SINGAPORE: A man who viciously assaulted his then-wife in front of their crying children after learning that she wanted to leave him was sentenced to a year’s jail on Friday (Mar 20).

The 36-year-old man cannot be named in order to protect the identity of the victim, who has since divorced him.

The incident occurred at about 10pm on Aug 26, 2018, at Pending LRT station in Bukit Panjang.

The 35-year-old woman told her husband of nine years that she wanted to return to her mother’s home that night, and he grabbed her hand asking her to go home with him.

When she refused, the man pushed her suddenly to the wall and punched her thrice on the face, in front of their six-year-old daughter and seven-year-old son.

As the children cried and shouted for him to stop, their mother fell backwards and fainted, but the man kicked her twice on her face and stomped on her head two times.

The woman’s face started bleeding and swelling, and she tried shouting for help but her husband covered her mouth with his hand.

Passers-by at the LRT station witnessed the attack, which the judge said was a violent, sustained and vicious assault.

A resident living nearby saw what happened from her bedroom window and called the police.

The woman was taken to a hospital where doctors found she suffered three fractures in her face, including in her nose and jawbone.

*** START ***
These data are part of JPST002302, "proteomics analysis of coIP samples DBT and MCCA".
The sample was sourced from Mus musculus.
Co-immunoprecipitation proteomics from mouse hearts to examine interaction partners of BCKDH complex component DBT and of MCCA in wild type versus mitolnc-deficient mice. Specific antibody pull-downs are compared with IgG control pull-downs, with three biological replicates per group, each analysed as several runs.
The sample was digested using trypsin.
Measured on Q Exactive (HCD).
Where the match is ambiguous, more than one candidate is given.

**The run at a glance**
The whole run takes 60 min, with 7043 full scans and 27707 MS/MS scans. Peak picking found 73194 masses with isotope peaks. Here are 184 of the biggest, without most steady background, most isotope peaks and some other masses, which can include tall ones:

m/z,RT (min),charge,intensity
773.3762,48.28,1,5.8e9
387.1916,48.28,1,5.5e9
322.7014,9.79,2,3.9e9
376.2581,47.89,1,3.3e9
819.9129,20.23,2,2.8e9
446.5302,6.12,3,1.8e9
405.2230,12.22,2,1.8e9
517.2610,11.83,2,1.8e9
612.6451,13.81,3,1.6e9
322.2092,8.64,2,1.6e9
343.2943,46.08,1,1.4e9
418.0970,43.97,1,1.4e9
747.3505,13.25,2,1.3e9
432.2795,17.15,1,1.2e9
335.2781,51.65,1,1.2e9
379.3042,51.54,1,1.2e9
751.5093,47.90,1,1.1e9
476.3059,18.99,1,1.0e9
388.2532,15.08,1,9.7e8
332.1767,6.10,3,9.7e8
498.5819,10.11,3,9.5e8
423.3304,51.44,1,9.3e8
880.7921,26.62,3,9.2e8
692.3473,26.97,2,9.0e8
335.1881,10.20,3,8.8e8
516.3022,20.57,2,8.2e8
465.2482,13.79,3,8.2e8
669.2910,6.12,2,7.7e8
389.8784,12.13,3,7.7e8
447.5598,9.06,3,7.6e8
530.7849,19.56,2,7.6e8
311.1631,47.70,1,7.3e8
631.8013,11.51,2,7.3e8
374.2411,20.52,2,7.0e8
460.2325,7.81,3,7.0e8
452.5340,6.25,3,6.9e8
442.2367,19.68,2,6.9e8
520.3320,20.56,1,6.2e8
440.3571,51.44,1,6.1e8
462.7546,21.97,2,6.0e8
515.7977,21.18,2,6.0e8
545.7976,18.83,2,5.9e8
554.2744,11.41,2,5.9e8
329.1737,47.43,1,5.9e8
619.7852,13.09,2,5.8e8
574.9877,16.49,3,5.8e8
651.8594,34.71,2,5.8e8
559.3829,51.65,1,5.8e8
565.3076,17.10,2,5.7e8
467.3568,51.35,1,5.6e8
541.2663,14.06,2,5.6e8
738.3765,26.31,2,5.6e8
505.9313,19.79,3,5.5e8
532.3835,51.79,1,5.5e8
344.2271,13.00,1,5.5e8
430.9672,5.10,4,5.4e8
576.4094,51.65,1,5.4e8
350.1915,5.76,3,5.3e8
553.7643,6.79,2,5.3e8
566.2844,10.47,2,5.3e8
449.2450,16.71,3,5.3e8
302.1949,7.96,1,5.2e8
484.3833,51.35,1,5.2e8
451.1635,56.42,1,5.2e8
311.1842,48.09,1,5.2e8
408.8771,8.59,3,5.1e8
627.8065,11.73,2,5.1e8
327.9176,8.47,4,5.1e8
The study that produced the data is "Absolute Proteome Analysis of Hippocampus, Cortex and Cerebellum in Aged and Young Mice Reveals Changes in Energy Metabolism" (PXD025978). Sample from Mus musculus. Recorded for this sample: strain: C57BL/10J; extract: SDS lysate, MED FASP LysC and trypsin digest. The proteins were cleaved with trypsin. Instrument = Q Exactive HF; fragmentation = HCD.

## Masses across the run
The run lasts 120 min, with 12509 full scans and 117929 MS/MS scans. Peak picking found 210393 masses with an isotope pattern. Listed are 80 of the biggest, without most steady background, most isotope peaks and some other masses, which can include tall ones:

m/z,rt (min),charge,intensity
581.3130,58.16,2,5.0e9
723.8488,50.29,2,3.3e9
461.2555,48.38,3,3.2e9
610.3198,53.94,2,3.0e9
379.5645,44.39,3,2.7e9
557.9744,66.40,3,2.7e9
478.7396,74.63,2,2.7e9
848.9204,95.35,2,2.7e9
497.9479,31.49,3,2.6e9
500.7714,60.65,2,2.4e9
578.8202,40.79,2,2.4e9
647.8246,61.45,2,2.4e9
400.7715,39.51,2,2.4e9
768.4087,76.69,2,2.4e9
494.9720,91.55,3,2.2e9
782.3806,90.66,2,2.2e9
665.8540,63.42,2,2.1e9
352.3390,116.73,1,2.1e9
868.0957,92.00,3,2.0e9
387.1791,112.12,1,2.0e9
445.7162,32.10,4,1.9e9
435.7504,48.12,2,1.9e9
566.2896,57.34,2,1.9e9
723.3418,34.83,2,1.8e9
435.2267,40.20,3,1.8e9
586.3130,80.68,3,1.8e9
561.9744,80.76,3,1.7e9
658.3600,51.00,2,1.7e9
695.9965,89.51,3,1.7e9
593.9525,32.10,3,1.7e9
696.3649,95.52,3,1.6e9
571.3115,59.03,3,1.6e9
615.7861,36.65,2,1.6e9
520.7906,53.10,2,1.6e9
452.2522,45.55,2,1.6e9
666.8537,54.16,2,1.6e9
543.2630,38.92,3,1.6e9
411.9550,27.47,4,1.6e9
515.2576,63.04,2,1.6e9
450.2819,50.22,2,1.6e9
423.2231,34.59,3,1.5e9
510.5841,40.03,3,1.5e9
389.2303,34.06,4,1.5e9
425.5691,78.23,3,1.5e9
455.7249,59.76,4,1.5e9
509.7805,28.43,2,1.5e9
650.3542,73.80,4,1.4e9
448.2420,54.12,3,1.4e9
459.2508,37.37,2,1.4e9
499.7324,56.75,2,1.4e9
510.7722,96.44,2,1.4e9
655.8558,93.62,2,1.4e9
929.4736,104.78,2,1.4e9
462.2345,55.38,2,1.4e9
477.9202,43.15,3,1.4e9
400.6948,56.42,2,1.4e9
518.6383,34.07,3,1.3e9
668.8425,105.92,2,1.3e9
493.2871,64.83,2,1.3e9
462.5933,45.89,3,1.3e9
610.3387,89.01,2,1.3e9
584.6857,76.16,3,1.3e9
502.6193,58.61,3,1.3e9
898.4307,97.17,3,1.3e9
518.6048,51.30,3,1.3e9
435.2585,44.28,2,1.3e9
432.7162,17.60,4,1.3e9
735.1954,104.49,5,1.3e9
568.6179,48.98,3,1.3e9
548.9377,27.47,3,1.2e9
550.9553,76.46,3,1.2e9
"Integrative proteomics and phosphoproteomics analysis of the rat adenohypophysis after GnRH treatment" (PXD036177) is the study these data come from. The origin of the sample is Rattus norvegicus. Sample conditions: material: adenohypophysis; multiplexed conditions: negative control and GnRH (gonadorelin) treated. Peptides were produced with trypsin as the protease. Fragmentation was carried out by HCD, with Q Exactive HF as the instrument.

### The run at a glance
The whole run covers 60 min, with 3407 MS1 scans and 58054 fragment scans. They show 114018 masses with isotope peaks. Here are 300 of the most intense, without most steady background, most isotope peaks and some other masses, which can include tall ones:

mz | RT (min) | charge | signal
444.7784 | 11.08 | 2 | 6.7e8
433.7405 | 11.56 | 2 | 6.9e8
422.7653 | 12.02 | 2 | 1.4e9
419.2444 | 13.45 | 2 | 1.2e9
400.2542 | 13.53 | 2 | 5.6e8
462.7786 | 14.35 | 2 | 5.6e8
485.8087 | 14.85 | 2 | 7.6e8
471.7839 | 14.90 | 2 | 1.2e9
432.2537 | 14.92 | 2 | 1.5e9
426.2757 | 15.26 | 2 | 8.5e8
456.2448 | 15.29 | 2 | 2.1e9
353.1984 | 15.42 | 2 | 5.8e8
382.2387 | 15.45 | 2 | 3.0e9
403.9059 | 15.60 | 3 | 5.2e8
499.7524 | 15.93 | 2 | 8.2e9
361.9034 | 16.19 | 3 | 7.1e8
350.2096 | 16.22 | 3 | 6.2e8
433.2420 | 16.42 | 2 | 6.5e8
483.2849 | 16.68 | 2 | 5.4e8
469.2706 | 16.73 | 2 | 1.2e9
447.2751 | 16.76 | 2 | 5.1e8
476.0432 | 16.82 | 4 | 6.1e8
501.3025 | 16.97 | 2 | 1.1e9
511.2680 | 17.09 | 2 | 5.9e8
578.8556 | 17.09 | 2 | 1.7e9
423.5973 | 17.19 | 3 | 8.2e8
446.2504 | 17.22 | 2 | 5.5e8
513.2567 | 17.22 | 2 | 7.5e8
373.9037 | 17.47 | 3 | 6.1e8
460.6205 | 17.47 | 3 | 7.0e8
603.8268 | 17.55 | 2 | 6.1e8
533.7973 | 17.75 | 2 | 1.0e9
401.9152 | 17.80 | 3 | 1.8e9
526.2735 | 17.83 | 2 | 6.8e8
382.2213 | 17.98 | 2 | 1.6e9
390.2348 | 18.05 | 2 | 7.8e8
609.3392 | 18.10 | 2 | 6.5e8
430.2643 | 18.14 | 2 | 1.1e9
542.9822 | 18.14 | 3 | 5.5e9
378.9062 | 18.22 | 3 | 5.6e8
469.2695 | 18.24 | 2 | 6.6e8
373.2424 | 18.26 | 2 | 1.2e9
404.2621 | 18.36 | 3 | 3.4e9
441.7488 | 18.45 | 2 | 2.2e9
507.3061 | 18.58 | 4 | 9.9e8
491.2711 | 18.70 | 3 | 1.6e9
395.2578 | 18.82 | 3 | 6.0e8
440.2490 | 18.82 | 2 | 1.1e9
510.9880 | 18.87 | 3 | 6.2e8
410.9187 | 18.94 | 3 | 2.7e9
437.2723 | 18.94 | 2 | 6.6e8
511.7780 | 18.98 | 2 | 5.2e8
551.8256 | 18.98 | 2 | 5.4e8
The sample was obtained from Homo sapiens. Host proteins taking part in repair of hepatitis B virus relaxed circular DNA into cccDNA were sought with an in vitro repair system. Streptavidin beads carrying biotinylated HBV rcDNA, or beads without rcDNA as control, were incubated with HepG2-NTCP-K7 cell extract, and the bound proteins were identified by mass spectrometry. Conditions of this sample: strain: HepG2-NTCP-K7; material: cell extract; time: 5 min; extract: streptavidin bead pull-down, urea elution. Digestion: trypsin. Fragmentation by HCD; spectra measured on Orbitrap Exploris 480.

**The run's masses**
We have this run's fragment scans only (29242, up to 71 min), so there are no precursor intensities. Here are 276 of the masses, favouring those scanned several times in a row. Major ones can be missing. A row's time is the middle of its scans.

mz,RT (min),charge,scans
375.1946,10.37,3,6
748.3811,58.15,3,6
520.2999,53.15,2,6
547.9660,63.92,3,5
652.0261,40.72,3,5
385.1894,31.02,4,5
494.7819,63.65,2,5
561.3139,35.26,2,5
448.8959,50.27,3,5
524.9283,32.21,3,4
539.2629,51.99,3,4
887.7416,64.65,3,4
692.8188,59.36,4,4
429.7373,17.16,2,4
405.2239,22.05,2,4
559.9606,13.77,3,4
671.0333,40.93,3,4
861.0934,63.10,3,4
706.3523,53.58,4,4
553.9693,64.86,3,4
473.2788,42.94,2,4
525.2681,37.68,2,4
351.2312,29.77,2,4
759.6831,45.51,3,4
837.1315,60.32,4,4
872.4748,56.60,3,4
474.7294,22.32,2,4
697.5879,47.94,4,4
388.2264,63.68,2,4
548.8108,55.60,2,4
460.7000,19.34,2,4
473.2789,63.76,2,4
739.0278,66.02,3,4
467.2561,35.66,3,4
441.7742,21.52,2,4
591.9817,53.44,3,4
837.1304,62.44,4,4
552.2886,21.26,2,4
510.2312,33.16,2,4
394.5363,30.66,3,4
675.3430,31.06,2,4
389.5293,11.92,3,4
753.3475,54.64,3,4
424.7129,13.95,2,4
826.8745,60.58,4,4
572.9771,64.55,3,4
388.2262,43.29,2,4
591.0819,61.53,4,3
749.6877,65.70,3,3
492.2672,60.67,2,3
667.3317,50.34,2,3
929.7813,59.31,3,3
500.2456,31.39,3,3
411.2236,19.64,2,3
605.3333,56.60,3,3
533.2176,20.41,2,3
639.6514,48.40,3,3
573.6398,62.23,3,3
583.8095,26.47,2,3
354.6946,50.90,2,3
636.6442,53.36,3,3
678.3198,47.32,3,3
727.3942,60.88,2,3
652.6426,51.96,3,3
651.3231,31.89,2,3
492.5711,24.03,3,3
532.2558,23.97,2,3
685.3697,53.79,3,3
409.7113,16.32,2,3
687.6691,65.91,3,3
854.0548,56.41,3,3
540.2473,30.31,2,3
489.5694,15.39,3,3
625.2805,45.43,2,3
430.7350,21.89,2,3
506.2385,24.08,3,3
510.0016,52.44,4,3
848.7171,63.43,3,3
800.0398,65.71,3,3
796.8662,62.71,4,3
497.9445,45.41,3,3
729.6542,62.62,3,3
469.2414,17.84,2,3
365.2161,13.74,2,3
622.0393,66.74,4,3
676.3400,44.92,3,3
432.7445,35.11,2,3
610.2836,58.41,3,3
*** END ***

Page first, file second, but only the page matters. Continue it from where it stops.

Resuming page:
The man pleaded guilty last year to one charge of voluntarily causing grievous hurt to his wife, and another of contravening a personal protection order that she had against him.

The prosecutor pushed for at least 14 months’ jail, pointing out that the spousal violence had been committed in breach of the protection order and had caused public fear and alarm.

The defence asked instead for not more than six months’ jail and a fine of S$2,000.

HE JUST LEARNED HIS WIFE WANTED TO LEAVE HIM FOR GOOD: DEFENCE

The lawyer said her client had committed the offence in the spur of the moment, when he learned that his wife was about to leave him with his children “for good”.

“He is genuinely remorseful for having done what he did to the victim, his ex-wife,” said the lawyer. 

She said the incident stemmed from “a long-standing history of marital disputes” that has since ended in a divorce.

“In the aftermath … my client has not been able to see the children,” she said.

District Judge Seah Chi-Ling said the blows were to a vulnerable part of the victim’s body, noting the viciousness of the acts, that continued even after the woman had fallen down.

“The fact that the accused targeted the victim’s head repeatedly is aggravating, more so that she had already fallen down and shouted for help,” said the judge.

He added that it was also aggravating that it was domestic violence carried out in front of their crying children, who “could only watch helplessly”.

His breaching of a personal protection order also shows his “complete disregard” of the court order, said Judge Seah.

While he took into account the man’s plea of guilt, he added that the assault was seen by the public and that he was “pretty much caught red-handed”. 

He granted the man a deferment of his sentence for a month in order to settle household issues.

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